The Apple Heart Study received a great deal of attention both at the American College of Cardiology Scientific Sessions and in the media — and for good reason. It was remarkable in its size and scope, particularly considering that enrollment and data collection occurred over only about eight months. The data accrued add valuable information about the demographics of AF in the United States, although limited to a small subset of the population with the means and desire to purchase and wear an Apple Watch, as well as the willingness to complete the less passive portions of the study (only 21% of the enrolled subjects who received an irregular pulse notification went on to wear and return an ECG patch for analysis).
It is safe to say that the study confirmed the ability of the watch to detect AF via background monitoring. Virtually all cardiologists who treat AF commonly have now met patients who discovered their arrhythmia via a watch notification. However, the actual sensitivity of the algorithm is unknown, considering the lack of gold-standard diagnostic information (or almost any information) about the vast majority of patients who never received an irregular pulse notification. How many of them actually had AF while wearing the watch? A basic analysis of the available data from the tiny subset (0.1% of the overall cohort) who simultaneously wore an ECG patch and the watch suggests that 81 of the 450 must have had true AF on the patch yet received no irregular pulse notification, compared with 72 who had AF and did receive a notification. The calculated “instantaneous” sensitivity is only 47%, although the watch had generated an irregular pulse notification for every one of those patients at some point. False-positive pulse notifications were less common, but about 5% of patients without AF on the ECG patch still received a notification from their watch.
It is interesting that the positive predictive value for watch notifications was slightly lower in older patients compared with the rest of the population. A similar analysis of the cohort of ECG patch wearers who were ≥ 65 years of age suggests an “instantaneous” sensitivity of only 40% and specificity of 94%. While chance could play a role, I suspect older patients simply experience more frequent atrial and ventricular ectopy, the irregularity of which could result in a false-positive tachogram. In a large population, even a relatively small rate of false-positive indications (which will be amplified with longer periods of wearing the watch) may generate a tremendous amount of unnecessary anxiety, testing, and treatment. Therein lies one potential peril. Treatment of AF and anticoagulation for stroke prevention both carry risks, and confirmatory monitoring will undoubtedly reveal other abnormalities that may or may not have become clinically significant. On the other hand, if the true sensitivity of the watch is less than 50%, there also is risk of false reassurance and undertreatment of true disease.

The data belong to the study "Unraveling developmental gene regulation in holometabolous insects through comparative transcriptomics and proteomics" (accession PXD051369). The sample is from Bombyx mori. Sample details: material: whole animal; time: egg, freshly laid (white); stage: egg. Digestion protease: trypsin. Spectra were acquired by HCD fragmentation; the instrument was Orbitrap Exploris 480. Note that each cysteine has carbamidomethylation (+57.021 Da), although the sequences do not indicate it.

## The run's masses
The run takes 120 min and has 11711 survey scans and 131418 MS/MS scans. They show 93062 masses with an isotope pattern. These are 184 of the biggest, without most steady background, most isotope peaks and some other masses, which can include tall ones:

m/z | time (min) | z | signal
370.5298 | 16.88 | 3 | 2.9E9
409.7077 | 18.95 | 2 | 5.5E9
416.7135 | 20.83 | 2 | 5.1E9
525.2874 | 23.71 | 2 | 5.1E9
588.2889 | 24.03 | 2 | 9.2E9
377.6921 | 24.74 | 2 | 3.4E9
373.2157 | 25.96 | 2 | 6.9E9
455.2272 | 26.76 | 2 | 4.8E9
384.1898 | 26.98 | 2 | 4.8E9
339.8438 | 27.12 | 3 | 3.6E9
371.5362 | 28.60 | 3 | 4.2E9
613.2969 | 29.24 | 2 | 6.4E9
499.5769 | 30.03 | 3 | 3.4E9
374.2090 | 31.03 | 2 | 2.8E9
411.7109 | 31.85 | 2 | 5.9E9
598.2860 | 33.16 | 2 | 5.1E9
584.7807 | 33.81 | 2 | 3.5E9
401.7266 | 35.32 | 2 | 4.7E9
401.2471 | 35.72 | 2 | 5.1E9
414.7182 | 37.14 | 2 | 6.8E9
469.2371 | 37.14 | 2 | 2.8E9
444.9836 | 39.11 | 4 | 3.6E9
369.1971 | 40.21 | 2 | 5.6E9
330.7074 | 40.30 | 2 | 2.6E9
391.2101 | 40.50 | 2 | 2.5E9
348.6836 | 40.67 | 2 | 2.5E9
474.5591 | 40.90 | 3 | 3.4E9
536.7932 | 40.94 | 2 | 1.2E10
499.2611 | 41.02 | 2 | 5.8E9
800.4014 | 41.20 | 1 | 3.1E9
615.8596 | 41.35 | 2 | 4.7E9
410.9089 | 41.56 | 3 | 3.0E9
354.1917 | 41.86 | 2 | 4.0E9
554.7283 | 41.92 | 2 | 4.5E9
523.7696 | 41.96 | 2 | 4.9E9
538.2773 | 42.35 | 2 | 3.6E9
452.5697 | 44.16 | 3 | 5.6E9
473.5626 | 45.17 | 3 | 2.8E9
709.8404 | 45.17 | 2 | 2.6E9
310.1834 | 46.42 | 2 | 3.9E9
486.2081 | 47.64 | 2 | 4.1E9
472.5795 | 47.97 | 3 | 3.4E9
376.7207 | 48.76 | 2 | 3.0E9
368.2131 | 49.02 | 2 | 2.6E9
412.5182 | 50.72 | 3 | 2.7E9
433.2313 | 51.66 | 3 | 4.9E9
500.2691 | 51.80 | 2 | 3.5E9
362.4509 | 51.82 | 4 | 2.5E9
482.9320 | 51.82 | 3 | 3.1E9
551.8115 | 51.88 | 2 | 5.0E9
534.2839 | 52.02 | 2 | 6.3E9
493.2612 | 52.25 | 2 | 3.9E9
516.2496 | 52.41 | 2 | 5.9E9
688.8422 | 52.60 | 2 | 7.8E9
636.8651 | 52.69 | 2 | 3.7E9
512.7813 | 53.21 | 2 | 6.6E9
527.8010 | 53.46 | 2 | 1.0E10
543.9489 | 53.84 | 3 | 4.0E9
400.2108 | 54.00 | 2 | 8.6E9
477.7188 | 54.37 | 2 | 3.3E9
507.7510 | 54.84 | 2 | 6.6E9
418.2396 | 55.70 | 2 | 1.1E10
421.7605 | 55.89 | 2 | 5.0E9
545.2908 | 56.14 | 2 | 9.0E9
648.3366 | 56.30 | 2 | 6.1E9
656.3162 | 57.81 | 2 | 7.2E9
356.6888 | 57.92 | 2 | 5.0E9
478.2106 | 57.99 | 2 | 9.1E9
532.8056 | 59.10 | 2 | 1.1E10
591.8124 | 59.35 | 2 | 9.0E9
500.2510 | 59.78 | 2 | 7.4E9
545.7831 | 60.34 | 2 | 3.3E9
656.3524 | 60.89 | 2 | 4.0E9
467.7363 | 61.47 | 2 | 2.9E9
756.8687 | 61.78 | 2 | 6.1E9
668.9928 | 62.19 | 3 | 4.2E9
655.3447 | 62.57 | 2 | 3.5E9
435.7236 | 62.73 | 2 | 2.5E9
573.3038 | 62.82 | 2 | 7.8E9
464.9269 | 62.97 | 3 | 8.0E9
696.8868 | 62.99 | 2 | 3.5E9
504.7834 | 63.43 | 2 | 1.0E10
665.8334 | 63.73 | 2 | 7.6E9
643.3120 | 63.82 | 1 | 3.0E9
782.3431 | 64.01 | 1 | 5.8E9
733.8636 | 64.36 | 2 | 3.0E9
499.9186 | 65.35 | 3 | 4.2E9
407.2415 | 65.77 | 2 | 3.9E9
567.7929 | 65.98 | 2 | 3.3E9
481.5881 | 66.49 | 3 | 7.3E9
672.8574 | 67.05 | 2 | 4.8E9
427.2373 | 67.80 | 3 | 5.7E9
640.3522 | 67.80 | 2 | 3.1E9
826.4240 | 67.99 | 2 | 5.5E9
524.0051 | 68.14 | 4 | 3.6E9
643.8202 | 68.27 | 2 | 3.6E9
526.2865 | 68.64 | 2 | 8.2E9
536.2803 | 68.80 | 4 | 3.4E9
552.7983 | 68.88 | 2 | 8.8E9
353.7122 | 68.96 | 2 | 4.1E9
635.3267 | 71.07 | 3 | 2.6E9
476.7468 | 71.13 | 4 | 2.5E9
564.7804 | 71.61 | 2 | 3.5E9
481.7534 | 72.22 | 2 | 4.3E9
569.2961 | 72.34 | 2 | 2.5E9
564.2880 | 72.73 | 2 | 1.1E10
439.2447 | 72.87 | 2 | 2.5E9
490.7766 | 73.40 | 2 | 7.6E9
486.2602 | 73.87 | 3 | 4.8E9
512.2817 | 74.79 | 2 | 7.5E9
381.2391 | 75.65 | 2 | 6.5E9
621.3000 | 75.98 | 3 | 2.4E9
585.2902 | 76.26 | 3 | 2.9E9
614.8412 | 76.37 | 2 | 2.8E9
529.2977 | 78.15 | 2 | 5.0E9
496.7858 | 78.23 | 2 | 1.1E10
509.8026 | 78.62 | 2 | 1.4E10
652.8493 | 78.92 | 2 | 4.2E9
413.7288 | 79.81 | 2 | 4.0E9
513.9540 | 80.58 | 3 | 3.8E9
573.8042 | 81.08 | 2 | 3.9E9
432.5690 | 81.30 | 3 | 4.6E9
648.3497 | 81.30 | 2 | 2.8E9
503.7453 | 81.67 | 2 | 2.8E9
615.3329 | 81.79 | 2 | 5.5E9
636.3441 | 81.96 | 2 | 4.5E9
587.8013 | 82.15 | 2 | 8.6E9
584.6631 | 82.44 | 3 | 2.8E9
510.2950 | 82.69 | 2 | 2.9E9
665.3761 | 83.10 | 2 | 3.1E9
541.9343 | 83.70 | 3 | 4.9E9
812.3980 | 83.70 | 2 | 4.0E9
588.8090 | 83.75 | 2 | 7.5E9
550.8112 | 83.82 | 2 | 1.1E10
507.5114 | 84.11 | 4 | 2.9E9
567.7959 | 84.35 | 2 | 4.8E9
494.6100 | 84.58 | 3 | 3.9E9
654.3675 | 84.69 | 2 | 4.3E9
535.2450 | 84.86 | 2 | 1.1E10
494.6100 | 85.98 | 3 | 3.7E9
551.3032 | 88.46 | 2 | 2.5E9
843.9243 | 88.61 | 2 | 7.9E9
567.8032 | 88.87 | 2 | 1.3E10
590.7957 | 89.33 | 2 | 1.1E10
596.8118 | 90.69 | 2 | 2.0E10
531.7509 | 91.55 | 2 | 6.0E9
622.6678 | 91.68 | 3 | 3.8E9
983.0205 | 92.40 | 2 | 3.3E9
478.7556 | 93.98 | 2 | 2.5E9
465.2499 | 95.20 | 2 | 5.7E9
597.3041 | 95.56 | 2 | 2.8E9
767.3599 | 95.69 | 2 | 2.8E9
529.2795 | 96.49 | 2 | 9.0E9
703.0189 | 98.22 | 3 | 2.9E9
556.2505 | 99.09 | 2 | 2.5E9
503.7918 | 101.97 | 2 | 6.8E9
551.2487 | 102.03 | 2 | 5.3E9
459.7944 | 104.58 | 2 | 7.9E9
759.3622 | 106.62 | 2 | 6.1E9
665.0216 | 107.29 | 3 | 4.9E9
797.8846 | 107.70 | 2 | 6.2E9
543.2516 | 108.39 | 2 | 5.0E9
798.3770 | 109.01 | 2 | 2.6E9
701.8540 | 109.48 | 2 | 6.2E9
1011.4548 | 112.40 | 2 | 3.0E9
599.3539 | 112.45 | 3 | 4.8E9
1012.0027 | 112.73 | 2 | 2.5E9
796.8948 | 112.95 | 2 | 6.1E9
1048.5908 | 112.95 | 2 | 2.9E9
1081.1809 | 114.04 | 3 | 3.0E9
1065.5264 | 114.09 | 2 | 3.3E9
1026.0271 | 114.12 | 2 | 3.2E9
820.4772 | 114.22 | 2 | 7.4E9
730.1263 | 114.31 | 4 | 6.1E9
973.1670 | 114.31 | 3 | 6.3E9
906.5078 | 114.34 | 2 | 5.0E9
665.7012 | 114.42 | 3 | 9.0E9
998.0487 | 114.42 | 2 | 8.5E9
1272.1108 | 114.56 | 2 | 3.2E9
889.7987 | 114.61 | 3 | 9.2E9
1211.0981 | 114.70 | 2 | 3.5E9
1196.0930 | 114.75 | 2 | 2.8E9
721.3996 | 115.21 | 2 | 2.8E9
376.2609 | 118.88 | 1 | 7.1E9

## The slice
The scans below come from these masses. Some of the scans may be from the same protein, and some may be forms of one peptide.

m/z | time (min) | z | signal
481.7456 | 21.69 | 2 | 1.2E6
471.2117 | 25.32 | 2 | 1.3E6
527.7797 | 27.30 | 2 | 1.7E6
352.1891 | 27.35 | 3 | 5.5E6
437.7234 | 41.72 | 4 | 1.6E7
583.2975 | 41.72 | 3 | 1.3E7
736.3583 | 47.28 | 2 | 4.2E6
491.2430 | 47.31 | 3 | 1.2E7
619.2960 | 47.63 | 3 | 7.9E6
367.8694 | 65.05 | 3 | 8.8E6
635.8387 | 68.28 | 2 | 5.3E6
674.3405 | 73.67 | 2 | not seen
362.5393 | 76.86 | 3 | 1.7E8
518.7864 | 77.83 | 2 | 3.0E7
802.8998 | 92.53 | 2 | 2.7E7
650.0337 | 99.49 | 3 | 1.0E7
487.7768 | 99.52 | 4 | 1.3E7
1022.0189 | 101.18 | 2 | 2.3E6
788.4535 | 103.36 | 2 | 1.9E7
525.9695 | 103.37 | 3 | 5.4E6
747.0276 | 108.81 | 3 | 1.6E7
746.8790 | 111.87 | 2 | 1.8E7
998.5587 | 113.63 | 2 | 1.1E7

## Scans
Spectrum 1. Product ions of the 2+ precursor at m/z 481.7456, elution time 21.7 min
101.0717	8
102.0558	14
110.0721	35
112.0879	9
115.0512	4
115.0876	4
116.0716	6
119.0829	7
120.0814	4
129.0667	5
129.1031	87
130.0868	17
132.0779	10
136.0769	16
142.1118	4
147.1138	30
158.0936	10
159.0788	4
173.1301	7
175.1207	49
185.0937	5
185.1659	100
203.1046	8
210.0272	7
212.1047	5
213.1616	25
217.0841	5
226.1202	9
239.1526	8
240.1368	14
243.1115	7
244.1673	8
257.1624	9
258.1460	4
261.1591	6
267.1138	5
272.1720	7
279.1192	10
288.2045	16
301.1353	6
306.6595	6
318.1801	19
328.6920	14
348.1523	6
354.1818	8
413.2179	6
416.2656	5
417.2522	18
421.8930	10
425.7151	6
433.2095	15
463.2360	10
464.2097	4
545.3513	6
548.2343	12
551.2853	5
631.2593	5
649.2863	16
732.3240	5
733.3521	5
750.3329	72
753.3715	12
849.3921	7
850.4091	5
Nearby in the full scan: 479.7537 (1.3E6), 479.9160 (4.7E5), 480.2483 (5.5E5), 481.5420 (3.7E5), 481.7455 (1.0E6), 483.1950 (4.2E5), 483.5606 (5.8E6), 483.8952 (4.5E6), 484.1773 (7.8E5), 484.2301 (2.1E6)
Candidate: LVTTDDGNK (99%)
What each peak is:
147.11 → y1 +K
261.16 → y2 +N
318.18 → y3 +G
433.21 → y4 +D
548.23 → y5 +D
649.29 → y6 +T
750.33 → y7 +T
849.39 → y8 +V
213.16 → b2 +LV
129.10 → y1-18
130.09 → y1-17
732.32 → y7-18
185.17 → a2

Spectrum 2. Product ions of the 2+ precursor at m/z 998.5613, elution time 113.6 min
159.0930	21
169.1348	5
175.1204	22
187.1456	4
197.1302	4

That said, I find it difficult to argue that patients should not be empowered to monitor themselves for conditions that potentially put them at risk. Any motivated patient can check their own pulse many times per day; the watch simply makes that process easier. The added burden to clinicians will come largely from the need for much more discussion with patients about the relative merits and risks of all the potential downstream tests, medications, and procedures.
The healthcare community will need to learn how to build an infrastructure to handle this added burden, which will undoubtedly extend to more disease processes going forward. In the meantime, we will need to use the opportunity and technology to conduct more rigorous studies, even if on a smaller scale, to test the true benefit and risk of continuous pulse screening so that patients can be advised accurately.